The St. Vincent's Pacific Loon present for its fifth winter was elusive this year. Loons and alcids were in low numbers all winter at the location.  These snaps on 8 April were long distance crops between wave troughs.  That chin strap is exceedingly obvious on in the photos. The smooth snaky neck paler than the back (middle two photos) is the best thing to look for when trying to find the bird among the distant Common Loons. 

The arrival of the Newfoundland hornless Horned Lark in early April never fails to stir the feelings of spring. This one was part of a group four at Trepassey on 8 April.

Snow Bunting migration was stalled by bad weather in Labrador which resulted in a delivery of small flocks throughout southern Newfoundland.  A flock of 30 feeding on bird seed at the Cape Spear parking lot provided good opportunities to photograph this flighty species. 

This Clay-coloured Sparrow looks a little rattled after a long winter at a Trepassey bird feeder, here on 8 April.  It acted healthy and energetic.  This bird represents Newfoundland birders who are worn and frazzled after a long winter but still have the energy to enjoy what spring is going to bring us. We are ready for the revitalization. 

Saturday, 31 March 2018

Borealis Common Eider in Bold Display

The 18 March 2018 I had an opportunity to take many photos of a flock of 1500 Common Eiders feeding at Cape Spear, Newfoundland. Borealis is the common wintering subspecies of Common Eider wintering in Newfoundland. It was only in recent years that I realized borealis was on the rare side in Nova Scotia, New Brunswick and the New England States. The more southern subspecies dresseri makes up the eider populations in these parts. The segregation of these two populations over time has resulted in two recognizable forms.  Dresseri nests in the Gulf of St. Lawrence, Quebec, New Brunswick, Nova Scotia and Maine. Borealis is the Common Eider nesting in the eastern Arctic.  Common Eiders breeding along the coast of Labrador need more careful study. The break, and merging of features is thought to occur mid way along the length of the coast of Labrador. It is possible that Canadian Wildlife Service personal who have banded eiders on nesting islands along the coast of Labrador have insight on the zone of dresseri vs borealis. The reality is we do not really know.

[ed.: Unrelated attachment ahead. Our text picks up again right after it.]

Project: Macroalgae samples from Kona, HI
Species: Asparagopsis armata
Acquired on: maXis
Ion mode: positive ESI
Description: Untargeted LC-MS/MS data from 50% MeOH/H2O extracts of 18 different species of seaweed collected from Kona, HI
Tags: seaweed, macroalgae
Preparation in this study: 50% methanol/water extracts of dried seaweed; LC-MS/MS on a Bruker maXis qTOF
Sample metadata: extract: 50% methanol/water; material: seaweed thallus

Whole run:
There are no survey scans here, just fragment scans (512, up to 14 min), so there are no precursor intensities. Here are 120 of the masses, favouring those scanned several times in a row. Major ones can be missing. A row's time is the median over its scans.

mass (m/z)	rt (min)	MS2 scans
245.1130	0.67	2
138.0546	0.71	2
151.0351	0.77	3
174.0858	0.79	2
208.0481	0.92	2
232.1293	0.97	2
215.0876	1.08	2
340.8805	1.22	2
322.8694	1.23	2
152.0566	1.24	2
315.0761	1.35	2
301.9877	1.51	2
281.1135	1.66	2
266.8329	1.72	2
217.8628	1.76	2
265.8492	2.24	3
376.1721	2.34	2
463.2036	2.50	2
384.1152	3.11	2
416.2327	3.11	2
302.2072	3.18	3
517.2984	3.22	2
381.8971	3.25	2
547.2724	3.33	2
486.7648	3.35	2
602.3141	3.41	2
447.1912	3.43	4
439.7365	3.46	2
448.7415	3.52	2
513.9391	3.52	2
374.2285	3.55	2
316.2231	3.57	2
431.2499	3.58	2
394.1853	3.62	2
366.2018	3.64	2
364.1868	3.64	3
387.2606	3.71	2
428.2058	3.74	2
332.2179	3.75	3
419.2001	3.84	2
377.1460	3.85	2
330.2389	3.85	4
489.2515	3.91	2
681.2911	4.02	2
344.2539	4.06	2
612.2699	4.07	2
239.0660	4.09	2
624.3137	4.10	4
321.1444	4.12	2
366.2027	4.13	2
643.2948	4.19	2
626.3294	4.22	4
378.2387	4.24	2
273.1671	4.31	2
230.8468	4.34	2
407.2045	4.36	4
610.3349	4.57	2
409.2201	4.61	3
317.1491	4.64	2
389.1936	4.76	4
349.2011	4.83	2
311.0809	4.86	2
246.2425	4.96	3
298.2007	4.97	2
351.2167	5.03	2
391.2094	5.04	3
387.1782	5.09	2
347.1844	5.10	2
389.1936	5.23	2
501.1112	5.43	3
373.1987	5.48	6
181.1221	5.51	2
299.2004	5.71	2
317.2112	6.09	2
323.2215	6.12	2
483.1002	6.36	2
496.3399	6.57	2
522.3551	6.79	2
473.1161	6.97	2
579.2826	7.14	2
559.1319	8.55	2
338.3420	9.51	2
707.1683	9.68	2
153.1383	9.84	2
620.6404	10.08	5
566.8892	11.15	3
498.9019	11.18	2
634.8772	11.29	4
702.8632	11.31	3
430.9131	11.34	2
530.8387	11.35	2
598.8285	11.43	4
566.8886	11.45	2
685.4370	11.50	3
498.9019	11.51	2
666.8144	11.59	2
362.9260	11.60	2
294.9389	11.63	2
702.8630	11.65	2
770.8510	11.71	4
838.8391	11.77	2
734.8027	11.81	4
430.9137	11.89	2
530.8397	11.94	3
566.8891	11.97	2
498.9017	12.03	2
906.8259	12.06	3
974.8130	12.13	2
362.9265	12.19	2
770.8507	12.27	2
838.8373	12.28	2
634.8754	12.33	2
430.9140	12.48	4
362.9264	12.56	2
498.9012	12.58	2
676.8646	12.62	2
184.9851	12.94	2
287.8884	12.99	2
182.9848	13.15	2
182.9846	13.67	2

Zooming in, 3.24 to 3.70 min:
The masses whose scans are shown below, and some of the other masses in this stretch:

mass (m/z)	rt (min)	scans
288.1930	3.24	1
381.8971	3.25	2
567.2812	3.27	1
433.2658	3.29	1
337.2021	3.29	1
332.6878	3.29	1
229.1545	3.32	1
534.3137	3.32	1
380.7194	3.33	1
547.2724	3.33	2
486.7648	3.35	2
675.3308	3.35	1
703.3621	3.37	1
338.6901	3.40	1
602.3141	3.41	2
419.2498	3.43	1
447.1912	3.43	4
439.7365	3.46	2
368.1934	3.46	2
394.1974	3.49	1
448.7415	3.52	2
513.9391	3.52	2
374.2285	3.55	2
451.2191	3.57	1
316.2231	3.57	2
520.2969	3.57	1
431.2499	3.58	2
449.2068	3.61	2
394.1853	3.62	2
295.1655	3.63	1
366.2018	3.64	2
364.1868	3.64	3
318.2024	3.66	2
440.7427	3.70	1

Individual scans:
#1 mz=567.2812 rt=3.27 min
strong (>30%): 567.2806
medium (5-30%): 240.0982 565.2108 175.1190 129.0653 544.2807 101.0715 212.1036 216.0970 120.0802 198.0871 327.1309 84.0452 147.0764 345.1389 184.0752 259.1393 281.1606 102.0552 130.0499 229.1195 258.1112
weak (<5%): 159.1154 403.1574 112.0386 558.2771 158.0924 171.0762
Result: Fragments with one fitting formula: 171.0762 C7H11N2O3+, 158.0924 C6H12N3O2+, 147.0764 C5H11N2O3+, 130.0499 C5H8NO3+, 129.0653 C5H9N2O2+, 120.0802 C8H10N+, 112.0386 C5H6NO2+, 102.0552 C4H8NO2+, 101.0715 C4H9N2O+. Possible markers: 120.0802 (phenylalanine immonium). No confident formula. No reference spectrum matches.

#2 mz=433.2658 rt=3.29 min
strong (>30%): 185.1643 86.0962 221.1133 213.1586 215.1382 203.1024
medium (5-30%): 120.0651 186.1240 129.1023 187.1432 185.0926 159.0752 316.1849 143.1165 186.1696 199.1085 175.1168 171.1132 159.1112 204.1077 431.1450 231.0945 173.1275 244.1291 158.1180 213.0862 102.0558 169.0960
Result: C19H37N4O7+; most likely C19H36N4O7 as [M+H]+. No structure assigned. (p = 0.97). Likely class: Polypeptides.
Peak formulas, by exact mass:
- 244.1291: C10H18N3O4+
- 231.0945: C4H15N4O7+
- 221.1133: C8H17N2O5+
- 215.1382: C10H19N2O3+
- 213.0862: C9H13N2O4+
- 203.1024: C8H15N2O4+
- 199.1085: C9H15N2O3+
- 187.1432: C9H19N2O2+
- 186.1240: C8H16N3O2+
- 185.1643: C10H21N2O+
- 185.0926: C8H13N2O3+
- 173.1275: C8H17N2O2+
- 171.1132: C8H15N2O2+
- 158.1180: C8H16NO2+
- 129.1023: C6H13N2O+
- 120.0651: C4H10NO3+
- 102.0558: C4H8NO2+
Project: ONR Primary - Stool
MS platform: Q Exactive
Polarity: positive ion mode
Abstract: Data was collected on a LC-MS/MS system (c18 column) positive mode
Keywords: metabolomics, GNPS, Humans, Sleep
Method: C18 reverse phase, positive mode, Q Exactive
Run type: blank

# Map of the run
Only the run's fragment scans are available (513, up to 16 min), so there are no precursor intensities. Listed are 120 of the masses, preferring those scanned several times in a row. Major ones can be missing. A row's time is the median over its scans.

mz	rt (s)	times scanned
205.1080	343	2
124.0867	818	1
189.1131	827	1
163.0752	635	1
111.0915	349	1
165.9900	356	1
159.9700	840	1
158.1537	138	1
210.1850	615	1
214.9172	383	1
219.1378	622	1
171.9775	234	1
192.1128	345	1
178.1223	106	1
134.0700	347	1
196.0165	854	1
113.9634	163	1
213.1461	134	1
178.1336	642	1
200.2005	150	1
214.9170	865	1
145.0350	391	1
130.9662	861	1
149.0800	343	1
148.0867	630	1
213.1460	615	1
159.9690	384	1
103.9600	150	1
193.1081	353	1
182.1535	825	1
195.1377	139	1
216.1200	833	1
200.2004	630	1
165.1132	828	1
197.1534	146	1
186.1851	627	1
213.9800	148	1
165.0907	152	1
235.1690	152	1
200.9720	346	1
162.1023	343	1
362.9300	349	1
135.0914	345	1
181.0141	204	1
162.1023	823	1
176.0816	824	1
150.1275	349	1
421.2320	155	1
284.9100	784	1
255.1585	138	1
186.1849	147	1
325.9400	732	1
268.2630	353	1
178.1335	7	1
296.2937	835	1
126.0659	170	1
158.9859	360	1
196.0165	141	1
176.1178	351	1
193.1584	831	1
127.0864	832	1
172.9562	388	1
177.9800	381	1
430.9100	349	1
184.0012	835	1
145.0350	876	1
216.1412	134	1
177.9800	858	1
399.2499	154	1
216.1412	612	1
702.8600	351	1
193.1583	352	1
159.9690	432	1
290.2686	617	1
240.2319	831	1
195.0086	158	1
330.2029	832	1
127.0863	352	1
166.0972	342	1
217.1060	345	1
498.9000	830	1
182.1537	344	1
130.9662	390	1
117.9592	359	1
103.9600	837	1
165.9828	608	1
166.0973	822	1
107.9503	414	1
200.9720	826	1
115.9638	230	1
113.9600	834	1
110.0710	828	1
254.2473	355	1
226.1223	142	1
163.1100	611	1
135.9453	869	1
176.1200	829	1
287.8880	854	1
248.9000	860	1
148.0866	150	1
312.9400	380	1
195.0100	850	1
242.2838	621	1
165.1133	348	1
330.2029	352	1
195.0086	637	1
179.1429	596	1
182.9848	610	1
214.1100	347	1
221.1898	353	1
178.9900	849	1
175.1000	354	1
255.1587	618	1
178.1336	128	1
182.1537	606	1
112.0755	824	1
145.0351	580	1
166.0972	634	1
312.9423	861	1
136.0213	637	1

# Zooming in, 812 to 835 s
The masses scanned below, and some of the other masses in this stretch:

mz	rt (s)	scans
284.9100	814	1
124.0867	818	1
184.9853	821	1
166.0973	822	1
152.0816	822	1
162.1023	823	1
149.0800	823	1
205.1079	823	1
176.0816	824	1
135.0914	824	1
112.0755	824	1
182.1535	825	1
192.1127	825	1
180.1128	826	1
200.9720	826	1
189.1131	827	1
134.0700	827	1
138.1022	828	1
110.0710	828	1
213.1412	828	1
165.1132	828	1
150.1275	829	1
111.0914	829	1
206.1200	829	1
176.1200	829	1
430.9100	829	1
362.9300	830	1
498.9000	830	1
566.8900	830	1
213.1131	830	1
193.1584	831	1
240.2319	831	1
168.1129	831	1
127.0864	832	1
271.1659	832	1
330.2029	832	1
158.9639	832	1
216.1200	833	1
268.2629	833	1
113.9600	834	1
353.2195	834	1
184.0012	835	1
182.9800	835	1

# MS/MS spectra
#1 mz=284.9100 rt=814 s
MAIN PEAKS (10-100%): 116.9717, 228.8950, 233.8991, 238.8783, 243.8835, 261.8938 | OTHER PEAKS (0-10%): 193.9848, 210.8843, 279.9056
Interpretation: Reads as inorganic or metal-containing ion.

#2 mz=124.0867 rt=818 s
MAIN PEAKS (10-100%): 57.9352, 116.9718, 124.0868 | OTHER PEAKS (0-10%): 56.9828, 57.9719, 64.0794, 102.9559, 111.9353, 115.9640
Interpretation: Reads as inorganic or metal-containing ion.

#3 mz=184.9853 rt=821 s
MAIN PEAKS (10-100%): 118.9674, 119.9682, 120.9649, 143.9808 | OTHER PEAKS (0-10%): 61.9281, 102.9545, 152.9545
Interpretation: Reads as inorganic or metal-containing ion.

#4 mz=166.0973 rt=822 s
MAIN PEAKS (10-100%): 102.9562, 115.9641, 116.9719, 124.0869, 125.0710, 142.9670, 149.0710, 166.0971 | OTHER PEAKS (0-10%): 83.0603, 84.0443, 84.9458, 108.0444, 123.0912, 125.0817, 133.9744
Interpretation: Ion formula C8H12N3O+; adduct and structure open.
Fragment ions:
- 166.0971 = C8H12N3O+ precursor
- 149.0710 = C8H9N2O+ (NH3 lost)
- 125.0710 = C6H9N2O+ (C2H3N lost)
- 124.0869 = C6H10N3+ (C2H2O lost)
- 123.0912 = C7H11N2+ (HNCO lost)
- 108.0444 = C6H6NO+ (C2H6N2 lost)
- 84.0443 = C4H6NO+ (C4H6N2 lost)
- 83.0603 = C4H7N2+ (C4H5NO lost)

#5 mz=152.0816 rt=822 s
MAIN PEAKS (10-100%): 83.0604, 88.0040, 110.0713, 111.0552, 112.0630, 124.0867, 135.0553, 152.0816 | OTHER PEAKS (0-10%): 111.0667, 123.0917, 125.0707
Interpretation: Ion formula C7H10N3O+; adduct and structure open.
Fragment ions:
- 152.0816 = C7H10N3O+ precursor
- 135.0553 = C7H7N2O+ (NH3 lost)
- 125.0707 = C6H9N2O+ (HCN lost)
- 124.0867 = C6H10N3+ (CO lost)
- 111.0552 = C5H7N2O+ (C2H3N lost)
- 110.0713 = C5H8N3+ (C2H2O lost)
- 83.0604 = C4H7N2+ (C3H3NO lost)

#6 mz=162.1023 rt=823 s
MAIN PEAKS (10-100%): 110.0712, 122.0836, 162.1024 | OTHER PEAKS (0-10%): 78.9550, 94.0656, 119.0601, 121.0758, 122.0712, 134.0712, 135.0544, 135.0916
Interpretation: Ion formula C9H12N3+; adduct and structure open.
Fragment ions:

On the Avalon Peninsula, Newfoundland large numbers of borealis over winter.  Up to 1% of the adult drakes can be identified as dresseri. There are others that seem to be in betweeners and may represent birds from the merging zone on the Labrador coast. 

This blog posting is intended to show run of the mill borealis eiders, males and females plus some dresseri.

THE DRAKES - Borealis

Borealis Common Eider drakes are relatively easy to differentiate from dresseri. As you look through these photos note 1) the nearly banana-yellow bill, 2) the short and pointed frontal lobe projections of the bill into the forehead 3) the complete lack of any green wash below the black cap.

THE DRAKES - Dresseri

Classic dresseri stick out like sore thumbs among the borealis. There is a serious business going on in that 'nose'.  The frontal lobe broadens out to a rounded dull green intrusion far up into the forehead. Equally distinct for this subspecies when you look a little closer is the green wash along the bottom border of the black cap. Check with the borealis photos and see this area is always white with them.

THE HENS -  Borealis

The separation of female Common Eiders down to subspecies levels is a new world.  All I know is that borealis come in a range of colours from ashy-gray (<2%) to a rich reddish-brown.  I am unaware of what use if any the shape of the frontal lobes of of females will be.  Photo sharing among those from the  Maritimes and Newfoundland could help smooth out the way to the answer .

Note the gray bill and different head shape and the richness of plumage of the classy adult female King Eider in this picture.

Dive ! ! !